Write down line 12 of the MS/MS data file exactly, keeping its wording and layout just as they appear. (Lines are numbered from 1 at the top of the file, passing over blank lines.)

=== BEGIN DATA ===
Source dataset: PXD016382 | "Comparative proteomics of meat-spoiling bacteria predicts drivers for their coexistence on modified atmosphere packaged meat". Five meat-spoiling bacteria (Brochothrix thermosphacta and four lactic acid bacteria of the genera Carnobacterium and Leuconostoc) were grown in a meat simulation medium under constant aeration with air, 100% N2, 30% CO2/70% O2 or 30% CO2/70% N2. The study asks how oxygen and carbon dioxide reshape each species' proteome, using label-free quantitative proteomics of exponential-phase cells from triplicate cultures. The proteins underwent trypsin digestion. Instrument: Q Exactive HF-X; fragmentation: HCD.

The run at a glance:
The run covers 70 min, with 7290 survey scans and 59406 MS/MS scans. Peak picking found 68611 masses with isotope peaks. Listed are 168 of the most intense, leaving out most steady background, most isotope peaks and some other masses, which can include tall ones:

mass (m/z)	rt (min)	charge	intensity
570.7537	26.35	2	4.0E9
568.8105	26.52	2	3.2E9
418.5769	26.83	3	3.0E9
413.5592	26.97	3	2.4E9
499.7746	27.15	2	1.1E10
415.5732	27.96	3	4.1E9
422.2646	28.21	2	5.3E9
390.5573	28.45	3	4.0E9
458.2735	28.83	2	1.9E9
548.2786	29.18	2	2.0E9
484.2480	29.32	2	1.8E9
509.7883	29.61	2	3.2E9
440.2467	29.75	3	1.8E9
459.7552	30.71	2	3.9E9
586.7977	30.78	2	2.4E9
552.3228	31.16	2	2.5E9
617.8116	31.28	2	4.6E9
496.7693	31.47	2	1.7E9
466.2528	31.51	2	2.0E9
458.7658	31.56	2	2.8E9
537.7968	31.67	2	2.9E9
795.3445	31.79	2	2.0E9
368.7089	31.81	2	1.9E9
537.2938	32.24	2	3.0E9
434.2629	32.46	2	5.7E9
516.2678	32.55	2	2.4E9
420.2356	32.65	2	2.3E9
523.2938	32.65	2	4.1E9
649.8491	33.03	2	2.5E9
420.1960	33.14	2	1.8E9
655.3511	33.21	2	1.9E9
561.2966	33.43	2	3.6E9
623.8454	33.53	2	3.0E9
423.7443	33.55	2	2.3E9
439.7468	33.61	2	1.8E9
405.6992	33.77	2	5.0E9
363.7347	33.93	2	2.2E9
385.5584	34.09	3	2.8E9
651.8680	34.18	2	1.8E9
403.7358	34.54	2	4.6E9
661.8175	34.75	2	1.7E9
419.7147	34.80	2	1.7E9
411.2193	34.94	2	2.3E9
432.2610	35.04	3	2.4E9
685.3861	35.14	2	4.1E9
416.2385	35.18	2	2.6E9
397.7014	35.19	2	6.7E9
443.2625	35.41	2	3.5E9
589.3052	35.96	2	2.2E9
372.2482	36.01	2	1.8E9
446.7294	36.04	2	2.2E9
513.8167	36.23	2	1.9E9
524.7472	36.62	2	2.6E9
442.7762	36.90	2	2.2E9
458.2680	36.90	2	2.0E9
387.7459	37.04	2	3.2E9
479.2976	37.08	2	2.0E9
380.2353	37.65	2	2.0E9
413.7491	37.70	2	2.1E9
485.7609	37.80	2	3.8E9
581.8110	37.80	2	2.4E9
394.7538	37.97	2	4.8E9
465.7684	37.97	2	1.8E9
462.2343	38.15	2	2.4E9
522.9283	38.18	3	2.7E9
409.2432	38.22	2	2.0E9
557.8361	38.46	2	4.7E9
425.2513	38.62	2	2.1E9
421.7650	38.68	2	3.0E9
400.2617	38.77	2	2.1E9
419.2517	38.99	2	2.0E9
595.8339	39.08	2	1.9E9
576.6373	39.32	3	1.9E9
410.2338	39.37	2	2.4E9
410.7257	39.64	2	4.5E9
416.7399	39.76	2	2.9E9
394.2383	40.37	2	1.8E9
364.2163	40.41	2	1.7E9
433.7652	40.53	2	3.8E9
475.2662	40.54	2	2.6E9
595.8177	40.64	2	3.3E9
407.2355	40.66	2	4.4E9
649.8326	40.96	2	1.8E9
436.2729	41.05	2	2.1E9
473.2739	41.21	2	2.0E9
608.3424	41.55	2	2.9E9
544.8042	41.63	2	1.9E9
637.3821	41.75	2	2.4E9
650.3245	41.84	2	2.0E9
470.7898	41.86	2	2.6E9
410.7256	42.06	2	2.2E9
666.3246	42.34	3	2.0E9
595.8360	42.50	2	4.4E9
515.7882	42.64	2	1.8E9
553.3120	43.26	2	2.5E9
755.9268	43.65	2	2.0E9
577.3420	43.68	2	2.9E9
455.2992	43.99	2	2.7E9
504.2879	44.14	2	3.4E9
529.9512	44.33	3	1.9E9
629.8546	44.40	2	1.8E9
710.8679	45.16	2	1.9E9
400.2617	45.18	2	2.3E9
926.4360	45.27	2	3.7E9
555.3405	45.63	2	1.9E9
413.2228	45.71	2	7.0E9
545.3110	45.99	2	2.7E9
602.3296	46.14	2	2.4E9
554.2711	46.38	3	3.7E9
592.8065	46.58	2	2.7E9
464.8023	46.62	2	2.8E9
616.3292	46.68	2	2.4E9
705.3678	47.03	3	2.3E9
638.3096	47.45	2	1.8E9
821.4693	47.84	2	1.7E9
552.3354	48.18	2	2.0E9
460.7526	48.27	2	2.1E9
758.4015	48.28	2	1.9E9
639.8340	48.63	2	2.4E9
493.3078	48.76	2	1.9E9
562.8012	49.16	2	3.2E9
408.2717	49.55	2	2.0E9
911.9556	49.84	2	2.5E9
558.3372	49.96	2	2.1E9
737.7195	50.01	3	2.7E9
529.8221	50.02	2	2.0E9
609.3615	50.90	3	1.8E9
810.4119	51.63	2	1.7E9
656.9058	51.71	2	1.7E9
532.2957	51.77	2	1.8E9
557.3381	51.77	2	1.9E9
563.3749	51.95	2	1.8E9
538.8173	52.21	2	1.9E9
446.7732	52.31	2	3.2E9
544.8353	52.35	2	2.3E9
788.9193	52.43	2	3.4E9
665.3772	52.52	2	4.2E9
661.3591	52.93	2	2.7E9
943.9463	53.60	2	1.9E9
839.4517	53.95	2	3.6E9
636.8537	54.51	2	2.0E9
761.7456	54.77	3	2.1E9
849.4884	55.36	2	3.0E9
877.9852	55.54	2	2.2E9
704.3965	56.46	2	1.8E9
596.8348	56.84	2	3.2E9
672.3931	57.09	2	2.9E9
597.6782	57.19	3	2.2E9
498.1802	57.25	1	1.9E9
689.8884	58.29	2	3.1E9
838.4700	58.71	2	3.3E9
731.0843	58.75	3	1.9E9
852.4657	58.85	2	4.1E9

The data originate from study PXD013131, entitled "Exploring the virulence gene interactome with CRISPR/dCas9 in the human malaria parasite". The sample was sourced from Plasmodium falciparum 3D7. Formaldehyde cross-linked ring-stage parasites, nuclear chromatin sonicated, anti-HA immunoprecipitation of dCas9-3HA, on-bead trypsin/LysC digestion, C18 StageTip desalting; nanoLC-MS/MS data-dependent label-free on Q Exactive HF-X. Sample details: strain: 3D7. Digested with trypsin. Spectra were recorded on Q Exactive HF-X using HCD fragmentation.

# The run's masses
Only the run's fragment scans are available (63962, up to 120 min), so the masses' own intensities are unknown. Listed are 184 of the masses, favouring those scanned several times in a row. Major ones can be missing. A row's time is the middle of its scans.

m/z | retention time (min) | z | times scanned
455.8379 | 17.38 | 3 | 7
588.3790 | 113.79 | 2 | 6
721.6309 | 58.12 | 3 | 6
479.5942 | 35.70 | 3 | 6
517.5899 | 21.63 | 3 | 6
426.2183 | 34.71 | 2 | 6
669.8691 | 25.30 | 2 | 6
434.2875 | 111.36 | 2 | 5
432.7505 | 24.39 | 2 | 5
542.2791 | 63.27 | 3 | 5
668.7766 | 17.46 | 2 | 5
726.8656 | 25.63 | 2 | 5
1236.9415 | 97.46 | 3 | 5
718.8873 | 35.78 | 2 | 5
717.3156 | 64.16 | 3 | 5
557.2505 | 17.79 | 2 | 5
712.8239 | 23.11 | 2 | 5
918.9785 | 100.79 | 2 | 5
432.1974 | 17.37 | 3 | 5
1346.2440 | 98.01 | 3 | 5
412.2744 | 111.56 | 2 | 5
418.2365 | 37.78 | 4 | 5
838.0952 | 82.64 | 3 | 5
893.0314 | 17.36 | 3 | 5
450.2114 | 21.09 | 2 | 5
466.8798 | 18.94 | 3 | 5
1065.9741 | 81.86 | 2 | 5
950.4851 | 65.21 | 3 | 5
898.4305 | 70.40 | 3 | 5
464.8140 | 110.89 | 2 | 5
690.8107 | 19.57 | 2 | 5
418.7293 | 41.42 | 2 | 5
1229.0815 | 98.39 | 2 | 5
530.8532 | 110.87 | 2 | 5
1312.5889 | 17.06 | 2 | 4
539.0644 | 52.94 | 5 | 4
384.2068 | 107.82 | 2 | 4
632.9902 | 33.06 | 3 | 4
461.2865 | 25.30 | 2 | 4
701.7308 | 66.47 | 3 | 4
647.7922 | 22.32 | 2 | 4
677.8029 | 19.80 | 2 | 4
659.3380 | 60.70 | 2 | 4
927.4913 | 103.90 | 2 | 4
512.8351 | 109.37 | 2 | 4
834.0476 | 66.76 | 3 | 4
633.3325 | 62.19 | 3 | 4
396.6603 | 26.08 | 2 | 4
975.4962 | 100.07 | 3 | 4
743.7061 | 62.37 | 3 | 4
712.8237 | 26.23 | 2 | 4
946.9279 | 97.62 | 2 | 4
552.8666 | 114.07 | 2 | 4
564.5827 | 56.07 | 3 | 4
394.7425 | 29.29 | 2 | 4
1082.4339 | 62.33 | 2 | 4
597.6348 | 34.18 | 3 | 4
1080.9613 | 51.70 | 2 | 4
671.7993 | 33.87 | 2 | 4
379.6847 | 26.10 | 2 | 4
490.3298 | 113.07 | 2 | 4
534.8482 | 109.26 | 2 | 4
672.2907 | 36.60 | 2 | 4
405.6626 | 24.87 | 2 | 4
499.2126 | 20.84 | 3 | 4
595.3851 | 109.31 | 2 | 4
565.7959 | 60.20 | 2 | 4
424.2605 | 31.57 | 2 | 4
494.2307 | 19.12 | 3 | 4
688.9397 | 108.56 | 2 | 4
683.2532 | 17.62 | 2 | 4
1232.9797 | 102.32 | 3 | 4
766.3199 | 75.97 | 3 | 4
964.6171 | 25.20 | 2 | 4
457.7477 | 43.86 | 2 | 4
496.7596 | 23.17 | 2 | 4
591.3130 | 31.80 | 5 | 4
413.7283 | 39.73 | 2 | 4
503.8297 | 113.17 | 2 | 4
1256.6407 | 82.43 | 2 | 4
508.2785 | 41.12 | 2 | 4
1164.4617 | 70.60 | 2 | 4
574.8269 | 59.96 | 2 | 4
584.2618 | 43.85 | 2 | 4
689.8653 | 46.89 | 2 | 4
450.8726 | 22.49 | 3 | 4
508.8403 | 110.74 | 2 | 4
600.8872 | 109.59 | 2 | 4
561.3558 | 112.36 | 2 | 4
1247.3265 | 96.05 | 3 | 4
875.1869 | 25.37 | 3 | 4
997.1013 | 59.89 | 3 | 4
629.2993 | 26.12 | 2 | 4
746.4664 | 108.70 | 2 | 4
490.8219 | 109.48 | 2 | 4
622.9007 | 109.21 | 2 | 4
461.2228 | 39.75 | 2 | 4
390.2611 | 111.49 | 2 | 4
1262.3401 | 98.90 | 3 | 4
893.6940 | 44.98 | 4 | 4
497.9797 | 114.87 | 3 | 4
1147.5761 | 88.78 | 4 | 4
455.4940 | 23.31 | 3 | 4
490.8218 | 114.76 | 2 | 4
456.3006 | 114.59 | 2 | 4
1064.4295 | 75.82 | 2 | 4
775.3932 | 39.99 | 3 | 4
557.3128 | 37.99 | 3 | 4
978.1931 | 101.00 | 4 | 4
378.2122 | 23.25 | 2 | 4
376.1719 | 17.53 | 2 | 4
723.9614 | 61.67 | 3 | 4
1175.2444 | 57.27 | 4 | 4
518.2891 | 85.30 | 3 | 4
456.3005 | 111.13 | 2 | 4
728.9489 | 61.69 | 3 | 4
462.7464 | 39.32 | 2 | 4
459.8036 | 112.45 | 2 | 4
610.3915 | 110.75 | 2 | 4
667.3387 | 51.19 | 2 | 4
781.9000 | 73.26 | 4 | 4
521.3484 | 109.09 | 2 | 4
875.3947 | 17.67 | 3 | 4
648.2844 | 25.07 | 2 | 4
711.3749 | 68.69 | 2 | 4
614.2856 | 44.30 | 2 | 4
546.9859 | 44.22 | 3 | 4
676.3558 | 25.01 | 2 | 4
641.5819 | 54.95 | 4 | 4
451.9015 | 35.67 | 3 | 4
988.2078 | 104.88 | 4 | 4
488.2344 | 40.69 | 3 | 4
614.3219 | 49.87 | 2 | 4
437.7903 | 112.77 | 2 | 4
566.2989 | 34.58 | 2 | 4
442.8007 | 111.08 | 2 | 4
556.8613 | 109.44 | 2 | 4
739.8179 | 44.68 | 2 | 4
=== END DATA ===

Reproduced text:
390.5573	28.45	3	4.0E9